by Paul R. Spitzzeri
The first automobile made its experimental debut in Los Angeles in 1897, with former mayor and future city treasurer William H. Workman, a near neighbor of inventor J. Philip Erie, the inaugural passenger of what proved to an impractical product. It did not take long, however, for more viable “horseless carriages” to make their mark in the Angel City, which soon became the cap capital of the planet.
The highlighted object from the Museum’s collection for this post is a photograph, dated 9 May 1906, what could well be one of the earliest examples of a “sightseeing auto” plying the streets of Los Angeles and showing eager tourists the myriad attractions the city and its environs had to offer.
The image was taken just about the time that a few thousand Shriners were in town as part of a national excursion that prefigured the imperial council that the fraternal order held in the city the following year and also came a few weeks after the terrible earthquake and fire that ravaged San Francisco—an event that had an effect on tourism in the Golden State.
Notably, the photo was snapped just after the closing of the winter season in the region, which was widely visited by folks from other parts of the country who enjoyed a balmy respite from the snowstorm. So, at the Hotel Green, which still stands as an apartment building, in Pasadena, it was reported in the 1 May edition of the Los Angeles Times that “there will be a general exodus . . . tomorrow as the doors of that hostelry close in the morning, after breakfast for the season.”
A list of guests were featured, with some returning to Chicago, Cleveland, Troy, New York, and Denver, while others were moving to other local hotels. Manager J.H. Holmes, who also had a financial stake in the Mt. Wilson Hotel in the nearby San Gabriel Mountains, told the paper that, while the season was abnormally short because of a mild winter in the east and which, therefore, lowered the number of guests, the Green had one of its best years. Major renovations were to take place in the summer for a late November opening.
The following day’s Herald reported that “railroad men say that the travel to the east is now the heaviest that it has been this year” and every train was packed with those heading that way and many unable to secure tickets. Moreover, it was stated that the reason was because of “the large number of tourists who are now returning home” not because of those fleeing California because of the recent San Francisco disaster.
The Long Beach Tribune of that day, in discussing the eastbound exodus, noted that “tourists stay longer and longer each year” in greater Los Angeles, where “formerly March and April saw most of them return to their eastern homes,” though it was the trend for most to remain as late as June. It was asserted that, come September, a larger number of tourists would come to the region and lower rates for the summer would also draw large numbers.
The Times of the 4th noted the unprecedented drop in railroad fares and suggested that “California seems in a fair way to be coming into its own, as an all the year round resort.” The paper went on to observe that “always in the past California has been advertised as a winter resort” with rates set “only to induce the tourist and the home seeker to visit this favored region.” An extensive marketing campaign to showcase summer attractions in the Golden State to those “living in torrid regions,” including cooler mountain resorts and the “ocean-laved beaches,” to avoid “the rigors of an eastern summer.”
A Southern Pacific Railroad official told the paper that it aimed to capture a good number of those in the east who went abroad for the summer and that the campaign emphasized the “cool breezes, the absence of enervating heat, the unlimited range of altitudes, and the boundless attractions of mountains and beaches.” The idea was to brand California as “a region of perennial delight which has the power to attract and satisfy the visitor during every one of the 365 days of the year.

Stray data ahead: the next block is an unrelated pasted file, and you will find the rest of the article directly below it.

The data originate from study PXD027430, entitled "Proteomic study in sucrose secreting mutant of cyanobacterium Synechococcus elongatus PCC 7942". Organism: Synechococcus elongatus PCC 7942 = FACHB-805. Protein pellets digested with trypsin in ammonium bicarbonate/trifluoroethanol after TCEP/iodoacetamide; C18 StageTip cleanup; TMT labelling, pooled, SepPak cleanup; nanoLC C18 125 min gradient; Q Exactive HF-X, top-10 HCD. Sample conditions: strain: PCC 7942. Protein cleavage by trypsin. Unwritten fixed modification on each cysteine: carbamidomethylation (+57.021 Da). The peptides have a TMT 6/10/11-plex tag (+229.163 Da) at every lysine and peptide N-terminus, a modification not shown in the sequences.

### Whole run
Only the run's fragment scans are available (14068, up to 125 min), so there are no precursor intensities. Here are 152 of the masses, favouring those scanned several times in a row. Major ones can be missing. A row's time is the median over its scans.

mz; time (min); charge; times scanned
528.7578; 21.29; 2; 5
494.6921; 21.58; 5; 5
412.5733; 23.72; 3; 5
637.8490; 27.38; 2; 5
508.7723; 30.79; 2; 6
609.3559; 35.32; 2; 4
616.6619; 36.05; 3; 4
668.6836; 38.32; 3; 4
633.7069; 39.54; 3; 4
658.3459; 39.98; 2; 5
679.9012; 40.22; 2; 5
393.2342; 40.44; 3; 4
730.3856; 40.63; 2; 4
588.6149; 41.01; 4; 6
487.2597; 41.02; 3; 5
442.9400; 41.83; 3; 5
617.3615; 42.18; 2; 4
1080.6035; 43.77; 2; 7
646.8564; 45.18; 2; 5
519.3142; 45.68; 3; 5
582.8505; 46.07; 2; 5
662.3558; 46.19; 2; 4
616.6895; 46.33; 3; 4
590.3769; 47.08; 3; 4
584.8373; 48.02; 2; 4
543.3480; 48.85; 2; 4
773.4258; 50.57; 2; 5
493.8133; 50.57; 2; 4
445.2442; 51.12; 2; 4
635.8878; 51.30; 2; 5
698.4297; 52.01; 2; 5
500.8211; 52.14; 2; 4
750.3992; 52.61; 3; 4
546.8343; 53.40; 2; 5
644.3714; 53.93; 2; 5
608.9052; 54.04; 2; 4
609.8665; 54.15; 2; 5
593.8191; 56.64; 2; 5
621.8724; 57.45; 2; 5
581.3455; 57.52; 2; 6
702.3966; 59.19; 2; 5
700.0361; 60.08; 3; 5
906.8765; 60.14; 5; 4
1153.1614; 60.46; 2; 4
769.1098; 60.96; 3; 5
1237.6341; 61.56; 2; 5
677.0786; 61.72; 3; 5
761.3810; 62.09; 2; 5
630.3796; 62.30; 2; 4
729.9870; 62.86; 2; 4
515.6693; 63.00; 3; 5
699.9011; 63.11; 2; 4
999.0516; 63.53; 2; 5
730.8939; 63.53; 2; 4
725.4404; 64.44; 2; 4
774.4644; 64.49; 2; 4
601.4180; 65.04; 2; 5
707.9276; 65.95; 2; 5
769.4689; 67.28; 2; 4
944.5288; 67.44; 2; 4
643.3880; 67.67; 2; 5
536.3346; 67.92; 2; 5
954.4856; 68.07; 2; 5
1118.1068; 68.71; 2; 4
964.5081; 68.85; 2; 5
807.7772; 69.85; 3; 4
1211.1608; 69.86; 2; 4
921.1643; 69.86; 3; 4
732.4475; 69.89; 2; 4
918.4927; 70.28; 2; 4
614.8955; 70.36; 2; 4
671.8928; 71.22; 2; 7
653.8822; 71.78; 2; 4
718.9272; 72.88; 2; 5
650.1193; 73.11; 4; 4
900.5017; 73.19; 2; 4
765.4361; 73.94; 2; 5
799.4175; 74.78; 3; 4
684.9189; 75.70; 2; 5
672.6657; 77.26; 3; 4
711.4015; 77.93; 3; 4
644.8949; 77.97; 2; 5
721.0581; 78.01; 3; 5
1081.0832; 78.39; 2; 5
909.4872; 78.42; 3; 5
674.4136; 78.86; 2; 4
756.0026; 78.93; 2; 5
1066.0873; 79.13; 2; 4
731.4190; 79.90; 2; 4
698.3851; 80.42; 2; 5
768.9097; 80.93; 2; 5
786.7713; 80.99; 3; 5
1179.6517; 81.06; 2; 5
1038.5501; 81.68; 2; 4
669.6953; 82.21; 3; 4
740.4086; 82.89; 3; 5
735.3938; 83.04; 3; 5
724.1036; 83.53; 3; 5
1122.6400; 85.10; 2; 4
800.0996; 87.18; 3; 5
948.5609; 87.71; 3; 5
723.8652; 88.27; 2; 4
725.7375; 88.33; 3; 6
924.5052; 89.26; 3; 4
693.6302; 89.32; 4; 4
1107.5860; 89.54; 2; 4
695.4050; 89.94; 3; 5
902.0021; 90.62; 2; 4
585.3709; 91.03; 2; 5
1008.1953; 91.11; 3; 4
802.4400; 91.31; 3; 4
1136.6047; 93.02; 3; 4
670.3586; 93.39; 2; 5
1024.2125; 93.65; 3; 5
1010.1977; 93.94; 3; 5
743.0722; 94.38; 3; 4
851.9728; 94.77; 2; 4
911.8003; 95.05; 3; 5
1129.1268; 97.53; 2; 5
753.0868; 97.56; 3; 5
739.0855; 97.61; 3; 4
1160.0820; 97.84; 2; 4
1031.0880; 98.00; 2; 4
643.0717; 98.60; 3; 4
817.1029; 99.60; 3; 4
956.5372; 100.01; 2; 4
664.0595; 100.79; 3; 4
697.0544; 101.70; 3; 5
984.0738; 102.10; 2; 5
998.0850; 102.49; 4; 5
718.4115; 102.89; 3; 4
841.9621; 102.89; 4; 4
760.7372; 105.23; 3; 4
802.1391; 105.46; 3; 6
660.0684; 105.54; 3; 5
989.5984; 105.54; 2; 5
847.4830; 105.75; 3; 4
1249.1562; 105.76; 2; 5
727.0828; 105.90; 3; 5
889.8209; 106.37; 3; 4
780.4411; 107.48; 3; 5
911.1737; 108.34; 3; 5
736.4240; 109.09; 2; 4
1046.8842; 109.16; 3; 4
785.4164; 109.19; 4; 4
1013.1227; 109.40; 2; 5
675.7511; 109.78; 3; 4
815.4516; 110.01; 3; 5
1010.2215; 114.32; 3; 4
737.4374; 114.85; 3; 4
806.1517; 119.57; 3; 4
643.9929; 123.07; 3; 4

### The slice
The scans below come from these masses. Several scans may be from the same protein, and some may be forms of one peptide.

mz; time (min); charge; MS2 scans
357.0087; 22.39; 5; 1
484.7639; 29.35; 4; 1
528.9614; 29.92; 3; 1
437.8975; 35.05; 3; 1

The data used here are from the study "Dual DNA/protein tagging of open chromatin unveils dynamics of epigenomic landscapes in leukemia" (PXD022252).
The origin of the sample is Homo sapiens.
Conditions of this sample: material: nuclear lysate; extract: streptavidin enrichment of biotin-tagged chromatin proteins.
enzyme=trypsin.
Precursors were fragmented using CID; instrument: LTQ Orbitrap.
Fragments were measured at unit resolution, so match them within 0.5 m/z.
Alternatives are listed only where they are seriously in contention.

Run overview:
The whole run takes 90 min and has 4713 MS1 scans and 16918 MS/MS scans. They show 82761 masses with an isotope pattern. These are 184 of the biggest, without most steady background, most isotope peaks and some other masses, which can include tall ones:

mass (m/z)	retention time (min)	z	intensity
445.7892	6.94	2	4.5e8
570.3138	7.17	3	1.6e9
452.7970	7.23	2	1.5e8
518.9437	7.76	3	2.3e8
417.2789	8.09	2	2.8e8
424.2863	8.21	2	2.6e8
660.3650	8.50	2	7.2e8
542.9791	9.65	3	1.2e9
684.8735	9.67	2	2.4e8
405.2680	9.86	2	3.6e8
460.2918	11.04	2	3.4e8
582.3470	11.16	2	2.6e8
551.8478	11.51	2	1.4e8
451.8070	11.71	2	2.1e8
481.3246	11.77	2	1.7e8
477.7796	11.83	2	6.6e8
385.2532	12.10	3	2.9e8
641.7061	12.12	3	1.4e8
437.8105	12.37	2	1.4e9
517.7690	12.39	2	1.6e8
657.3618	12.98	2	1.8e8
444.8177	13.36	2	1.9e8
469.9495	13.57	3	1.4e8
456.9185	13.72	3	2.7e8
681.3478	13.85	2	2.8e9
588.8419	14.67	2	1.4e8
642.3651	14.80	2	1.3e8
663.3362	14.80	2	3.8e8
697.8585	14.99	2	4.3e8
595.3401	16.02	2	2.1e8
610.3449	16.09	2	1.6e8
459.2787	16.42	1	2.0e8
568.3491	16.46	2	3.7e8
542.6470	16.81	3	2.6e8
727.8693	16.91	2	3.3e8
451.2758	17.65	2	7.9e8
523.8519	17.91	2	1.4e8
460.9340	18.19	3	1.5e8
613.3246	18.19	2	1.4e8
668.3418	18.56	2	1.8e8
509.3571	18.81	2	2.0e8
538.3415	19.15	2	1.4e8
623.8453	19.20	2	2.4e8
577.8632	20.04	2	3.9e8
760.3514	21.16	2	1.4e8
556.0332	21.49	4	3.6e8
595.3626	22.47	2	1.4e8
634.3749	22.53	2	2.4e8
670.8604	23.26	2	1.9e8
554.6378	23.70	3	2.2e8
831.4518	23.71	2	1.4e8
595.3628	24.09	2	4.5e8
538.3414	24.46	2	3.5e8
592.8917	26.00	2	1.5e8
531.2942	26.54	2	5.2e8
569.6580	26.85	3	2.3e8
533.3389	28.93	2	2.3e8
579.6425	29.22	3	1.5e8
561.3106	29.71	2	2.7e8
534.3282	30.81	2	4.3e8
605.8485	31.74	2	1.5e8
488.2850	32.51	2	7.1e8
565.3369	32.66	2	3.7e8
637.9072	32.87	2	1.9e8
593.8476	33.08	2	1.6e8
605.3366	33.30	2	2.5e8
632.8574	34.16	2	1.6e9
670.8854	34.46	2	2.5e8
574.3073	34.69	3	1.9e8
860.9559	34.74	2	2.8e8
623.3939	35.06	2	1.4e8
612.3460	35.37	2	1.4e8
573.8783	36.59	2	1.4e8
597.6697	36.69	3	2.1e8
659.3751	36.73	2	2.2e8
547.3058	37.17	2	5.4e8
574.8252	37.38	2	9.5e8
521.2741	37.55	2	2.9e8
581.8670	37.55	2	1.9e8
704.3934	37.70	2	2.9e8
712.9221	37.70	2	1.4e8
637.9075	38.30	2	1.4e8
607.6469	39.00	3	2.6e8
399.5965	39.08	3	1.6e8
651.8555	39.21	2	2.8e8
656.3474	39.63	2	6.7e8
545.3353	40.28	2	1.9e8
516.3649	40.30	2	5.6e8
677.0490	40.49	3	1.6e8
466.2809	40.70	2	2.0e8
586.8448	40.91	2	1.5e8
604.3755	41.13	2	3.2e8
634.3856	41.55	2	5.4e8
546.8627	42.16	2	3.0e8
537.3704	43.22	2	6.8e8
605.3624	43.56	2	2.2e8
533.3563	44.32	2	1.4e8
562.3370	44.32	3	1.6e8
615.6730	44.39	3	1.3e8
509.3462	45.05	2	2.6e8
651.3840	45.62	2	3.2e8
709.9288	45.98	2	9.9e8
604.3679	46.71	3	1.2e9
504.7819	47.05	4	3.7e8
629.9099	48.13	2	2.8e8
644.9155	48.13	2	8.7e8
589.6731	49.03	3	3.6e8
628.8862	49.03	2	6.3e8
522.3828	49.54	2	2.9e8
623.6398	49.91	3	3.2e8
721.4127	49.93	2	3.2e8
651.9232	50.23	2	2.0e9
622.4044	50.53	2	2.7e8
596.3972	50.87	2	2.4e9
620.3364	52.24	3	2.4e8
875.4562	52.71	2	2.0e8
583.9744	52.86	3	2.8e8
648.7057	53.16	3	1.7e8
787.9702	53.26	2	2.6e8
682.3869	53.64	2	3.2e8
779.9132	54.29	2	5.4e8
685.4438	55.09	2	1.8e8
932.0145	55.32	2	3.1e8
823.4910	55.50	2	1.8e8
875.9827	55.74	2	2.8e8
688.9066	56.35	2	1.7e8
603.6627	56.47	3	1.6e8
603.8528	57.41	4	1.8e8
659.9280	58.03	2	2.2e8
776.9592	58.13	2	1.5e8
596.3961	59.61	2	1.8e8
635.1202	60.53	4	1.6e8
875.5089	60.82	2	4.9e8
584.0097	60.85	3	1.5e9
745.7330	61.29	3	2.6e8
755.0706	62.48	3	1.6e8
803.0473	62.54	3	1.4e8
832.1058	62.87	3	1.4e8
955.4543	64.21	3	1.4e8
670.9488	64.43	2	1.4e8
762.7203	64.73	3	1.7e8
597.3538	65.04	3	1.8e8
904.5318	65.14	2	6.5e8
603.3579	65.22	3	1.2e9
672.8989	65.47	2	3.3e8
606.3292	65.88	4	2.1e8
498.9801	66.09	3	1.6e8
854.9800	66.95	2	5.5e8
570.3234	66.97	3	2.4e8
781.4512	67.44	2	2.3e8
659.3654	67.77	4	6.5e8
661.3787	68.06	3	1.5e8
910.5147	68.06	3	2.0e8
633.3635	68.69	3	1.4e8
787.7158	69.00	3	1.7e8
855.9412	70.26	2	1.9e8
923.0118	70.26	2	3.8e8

With respect to local promotion and projects to enhance tourism, the powerful Los Angeles Chamber of Commerce issued its “Facts About Los Angeles” advertisement that referred to the Angel City as “The Tourists’ Paradise” and “The Homeseekers’ Refuge,” being both a winter and summer destination and the “Most Progressive City of the Twentieth Century.”
Information was provided on such aspects as building permits; bank finances; the number of churches; the quality of schools; manufacturing; transportation including railroad service and “one of the best, if not THE BEST electric systems, urban and interurban, in the world;” theaters; hotels; an “abundant supply” of water; and much else.
For production of regional products, figures included 30,000 carloads of citrus; 700 carloads of nuts; nearly 3.4 million pounds of butter; 350,000 barrels of flour; 280,000 gallons of pickled olives; 85.5 million pounds of beet sugar; 1.2 million gallons of wine and brandy; and 30 million barrels of petroleum, with a total valuation of all products of $103 million. The local population leapt from 55,000 in 1893 to over 200,000 by 1905, according to school census figures and it was averred that Los Angeles led the country in the growth of business at the post office.
At Monrovia, it was reported in the Times of the 4th that the closed Hotel La Vista Grande was acquired by a company that purchased almost the entire block in which it was situated so that there was “ample room for the enlargement of the old building [with the building of 100 new rooms] and permits the use of an orange park in addition to the present improved grounds surrounding the hotel.” The article also observed that “the indications are that the city will be amply able to meet the demands of tourist travel next year.”
The following day’s edition of the paper stated that the Santa Monica Chamber of Commerce’s executive committee “held a lively meeting at the Venice Country Club house” the prior evening about “the best method of advertising the entire bay section.” While it was understood that good literature was needed, “a good plan would be to catch the eye of the thousands of strangers who daily visit Los Angeles.” It was added, “these tourists come into the Southwest in search for homes” and the Santa Monica Bay area needed to be one place to visit for such a purpose.
With respect to the influx of between three and five thousand Shriners, the Los Angeles Herald of 8 May held that “they are not traveling in any stereotyped manner at all” and their visit “comprises visits to all the points of interest around Los Angeles.” The paper asserted that “the visitors are getting a chance to see what California really is” with hotel rooms filled with locally grown fruits and nuts, while “a creditable lunch is to be had there at any time.”